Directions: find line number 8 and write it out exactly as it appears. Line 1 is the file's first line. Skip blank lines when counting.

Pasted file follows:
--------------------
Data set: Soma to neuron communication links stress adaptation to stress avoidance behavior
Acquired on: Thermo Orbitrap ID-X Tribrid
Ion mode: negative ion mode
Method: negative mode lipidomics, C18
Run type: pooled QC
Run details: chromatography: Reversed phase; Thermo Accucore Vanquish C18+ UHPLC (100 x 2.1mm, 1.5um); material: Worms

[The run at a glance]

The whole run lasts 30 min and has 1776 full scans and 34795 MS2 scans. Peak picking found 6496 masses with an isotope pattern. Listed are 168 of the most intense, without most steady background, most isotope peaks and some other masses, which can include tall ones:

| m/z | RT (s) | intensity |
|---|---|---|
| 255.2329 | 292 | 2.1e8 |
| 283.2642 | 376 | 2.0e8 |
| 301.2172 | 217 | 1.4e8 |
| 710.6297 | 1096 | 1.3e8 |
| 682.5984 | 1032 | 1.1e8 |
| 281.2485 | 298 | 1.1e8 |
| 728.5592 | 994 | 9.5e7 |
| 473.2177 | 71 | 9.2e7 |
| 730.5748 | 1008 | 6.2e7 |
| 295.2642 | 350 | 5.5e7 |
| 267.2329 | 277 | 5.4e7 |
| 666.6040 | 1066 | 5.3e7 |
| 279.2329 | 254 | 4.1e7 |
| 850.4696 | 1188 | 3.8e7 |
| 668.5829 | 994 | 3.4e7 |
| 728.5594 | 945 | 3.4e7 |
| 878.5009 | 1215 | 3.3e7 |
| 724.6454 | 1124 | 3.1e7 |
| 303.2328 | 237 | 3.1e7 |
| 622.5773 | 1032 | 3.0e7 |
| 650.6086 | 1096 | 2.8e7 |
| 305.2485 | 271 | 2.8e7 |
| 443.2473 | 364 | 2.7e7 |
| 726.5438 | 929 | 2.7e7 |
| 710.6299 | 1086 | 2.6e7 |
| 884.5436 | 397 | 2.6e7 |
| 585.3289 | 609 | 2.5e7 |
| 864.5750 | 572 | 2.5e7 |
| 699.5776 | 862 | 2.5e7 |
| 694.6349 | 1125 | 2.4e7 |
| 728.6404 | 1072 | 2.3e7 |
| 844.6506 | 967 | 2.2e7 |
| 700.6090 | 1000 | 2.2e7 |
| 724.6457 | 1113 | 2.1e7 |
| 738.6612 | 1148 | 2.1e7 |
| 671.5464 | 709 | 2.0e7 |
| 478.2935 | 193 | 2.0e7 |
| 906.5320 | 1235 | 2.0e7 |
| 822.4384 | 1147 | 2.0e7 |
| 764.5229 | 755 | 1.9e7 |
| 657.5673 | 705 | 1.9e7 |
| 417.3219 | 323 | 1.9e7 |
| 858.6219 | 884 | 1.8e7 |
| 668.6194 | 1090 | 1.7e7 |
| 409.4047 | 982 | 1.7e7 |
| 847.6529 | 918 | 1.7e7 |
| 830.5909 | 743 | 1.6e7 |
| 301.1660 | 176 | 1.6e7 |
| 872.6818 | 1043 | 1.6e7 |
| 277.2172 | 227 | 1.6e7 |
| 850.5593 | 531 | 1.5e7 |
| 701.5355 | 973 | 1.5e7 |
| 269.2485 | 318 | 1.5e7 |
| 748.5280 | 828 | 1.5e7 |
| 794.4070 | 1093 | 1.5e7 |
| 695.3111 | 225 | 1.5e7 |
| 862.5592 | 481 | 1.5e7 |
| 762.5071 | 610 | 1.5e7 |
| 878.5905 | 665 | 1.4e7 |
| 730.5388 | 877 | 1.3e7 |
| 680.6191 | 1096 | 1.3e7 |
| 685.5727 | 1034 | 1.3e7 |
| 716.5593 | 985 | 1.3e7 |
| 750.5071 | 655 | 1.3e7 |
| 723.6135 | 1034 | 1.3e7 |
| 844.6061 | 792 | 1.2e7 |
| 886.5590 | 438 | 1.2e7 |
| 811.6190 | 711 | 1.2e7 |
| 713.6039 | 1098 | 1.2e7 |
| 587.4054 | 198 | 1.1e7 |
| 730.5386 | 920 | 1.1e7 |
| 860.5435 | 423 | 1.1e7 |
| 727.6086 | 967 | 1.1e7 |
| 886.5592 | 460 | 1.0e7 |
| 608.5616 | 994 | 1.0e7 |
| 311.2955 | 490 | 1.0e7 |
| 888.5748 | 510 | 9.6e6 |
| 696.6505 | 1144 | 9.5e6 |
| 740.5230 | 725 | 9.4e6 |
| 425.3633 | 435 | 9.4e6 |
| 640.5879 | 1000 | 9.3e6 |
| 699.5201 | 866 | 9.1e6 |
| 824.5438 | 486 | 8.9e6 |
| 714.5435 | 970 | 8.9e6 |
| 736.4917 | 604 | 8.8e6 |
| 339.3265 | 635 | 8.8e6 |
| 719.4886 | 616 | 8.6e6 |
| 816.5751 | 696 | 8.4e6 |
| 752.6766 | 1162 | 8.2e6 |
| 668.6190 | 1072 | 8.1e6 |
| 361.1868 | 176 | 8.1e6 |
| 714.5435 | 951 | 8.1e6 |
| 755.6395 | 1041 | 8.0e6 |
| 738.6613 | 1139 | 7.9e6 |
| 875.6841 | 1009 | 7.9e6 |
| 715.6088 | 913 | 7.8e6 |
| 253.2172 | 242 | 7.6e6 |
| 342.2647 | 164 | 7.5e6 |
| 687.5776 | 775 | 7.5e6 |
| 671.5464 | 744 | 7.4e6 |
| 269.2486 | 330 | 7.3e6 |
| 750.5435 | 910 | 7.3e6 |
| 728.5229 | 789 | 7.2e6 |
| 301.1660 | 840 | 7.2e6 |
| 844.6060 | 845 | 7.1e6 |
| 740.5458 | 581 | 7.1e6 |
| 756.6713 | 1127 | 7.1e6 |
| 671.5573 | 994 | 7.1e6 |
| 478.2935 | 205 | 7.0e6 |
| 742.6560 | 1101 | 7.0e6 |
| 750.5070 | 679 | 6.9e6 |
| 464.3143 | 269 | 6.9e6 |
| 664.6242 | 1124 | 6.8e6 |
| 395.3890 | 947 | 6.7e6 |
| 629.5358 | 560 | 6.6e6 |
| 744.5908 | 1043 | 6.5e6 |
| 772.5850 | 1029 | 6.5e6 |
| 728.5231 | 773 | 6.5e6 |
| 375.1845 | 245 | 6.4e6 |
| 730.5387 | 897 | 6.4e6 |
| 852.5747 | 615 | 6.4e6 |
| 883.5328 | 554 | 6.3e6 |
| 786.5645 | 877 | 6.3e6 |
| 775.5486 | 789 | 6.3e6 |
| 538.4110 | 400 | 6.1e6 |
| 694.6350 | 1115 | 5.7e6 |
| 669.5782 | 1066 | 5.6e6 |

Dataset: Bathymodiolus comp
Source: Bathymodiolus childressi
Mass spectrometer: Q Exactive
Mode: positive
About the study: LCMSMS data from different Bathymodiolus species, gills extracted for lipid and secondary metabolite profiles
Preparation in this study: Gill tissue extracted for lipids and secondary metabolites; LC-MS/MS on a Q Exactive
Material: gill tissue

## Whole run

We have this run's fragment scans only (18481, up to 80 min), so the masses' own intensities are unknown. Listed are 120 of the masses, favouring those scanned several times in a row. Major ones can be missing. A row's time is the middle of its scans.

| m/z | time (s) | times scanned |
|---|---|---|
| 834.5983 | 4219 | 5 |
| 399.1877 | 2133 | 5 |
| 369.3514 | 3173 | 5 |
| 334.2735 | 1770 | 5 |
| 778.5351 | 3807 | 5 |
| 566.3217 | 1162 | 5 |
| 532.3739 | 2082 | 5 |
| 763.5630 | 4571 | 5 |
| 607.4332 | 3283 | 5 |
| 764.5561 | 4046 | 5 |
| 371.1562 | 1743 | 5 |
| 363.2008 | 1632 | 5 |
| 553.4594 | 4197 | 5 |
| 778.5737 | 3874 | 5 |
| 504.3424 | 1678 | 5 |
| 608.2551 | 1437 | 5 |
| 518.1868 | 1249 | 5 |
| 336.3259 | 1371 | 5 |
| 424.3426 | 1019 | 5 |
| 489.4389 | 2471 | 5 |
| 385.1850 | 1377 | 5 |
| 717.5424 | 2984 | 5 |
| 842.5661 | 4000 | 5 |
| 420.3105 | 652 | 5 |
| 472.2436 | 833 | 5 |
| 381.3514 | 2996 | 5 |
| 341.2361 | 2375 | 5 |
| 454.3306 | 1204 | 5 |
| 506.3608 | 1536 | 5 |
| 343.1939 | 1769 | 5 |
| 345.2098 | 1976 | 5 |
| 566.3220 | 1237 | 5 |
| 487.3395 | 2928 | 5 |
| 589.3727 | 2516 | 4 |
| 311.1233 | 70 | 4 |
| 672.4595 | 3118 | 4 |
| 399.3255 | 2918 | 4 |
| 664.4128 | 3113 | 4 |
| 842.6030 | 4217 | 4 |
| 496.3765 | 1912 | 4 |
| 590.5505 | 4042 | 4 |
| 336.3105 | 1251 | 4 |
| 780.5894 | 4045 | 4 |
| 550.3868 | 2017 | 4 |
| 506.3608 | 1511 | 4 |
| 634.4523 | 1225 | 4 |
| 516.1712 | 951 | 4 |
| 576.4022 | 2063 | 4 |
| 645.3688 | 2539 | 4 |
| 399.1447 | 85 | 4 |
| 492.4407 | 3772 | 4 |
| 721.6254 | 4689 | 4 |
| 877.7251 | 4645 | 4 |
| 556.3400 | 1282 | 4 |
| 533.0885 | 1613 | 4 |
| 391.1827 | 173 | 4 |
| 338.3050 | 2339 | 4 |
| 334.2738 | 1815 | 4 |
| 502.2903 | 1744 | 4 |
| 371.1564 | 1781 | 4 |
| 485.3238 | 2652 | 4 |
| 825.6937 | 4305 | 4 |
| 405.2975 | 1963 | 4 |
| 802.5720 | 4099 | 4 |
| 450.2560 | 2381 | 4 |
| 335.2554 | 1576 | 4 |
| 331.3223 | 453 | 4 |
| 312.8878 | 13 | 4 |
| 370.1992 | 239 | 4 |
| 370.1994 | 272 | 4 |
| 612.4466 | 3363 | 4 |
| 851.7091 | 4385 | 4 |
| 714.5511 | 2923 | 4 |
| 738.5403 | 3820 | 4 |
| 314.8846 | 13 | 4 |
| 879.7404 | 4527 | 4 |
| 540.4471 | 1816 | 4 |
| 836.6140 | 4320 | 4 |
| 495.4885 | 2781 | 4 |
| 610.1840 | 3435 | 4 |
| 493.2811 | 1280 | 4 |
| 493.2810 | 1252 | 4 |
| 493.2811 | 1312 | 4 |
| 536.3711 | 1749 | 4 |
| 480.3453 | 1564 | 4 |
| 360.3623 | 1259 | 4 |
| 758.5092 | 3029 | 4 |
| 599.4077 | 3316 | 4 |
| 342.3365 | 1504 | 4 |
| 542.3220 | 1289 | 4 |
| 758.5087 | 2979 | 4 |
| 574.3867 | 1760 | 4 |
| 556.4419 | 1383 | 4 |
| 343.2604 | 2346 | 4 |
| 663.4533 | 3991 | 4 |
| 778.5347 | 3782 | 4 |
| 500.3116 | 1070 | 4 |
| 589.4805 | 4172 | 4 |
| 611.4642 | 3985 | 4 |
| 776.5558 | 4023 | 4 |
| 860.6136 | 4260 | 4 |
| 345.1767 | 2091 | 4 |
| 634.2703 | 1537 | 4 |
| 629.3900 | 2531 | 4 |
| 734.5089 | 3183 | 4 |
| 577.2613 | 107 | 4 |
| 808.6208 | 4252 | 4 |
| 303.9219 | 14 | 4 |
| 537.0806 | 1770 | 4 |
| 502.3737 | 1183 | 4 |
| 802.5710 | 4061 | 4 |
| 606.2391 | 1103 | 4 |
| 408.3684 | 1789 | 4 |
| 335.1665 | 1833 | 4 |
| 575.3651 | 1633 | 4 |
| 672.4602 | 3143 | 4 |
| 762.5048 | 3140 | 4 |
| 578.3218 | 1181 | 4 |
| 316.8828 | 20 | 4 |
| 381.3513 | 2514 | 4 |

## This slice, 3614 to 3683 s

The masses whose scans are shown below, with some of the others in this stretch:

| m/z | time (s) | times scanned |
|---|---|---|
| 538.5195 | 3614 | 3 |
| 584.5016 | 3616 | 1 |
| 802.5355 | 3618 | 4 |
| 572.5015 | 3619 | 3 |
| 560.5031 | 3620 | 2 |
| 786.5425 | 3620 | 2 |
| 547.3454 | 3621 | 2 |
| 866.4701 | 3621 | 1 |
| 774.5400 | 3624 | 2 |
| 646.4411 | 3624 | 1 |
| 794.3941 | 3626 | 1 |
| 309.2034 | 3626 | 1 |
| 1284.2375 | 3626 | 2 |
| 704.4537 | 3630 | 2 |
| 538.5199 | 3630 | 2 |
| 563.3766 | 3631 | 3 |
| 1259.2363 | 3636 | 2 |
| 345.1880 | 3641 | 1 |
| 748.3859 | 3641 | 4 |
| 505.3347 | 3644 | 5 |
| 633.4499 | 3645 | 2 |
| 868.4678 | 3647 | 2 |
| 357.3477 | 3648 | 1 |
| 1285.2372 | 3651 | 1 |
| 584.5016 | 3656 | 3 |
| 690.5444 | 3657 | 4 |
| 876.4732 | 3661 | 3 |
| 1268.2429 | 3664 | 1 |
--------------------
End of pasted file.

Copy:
The whole run lasts 30 min and has 1776 full scans and 34795 MS2 scans. Peak picking found 6496 masses with an isotope pattern. Listed are 168 of the most intense, without most steady background, most isotope peaks and some other masses, which can include tall ones: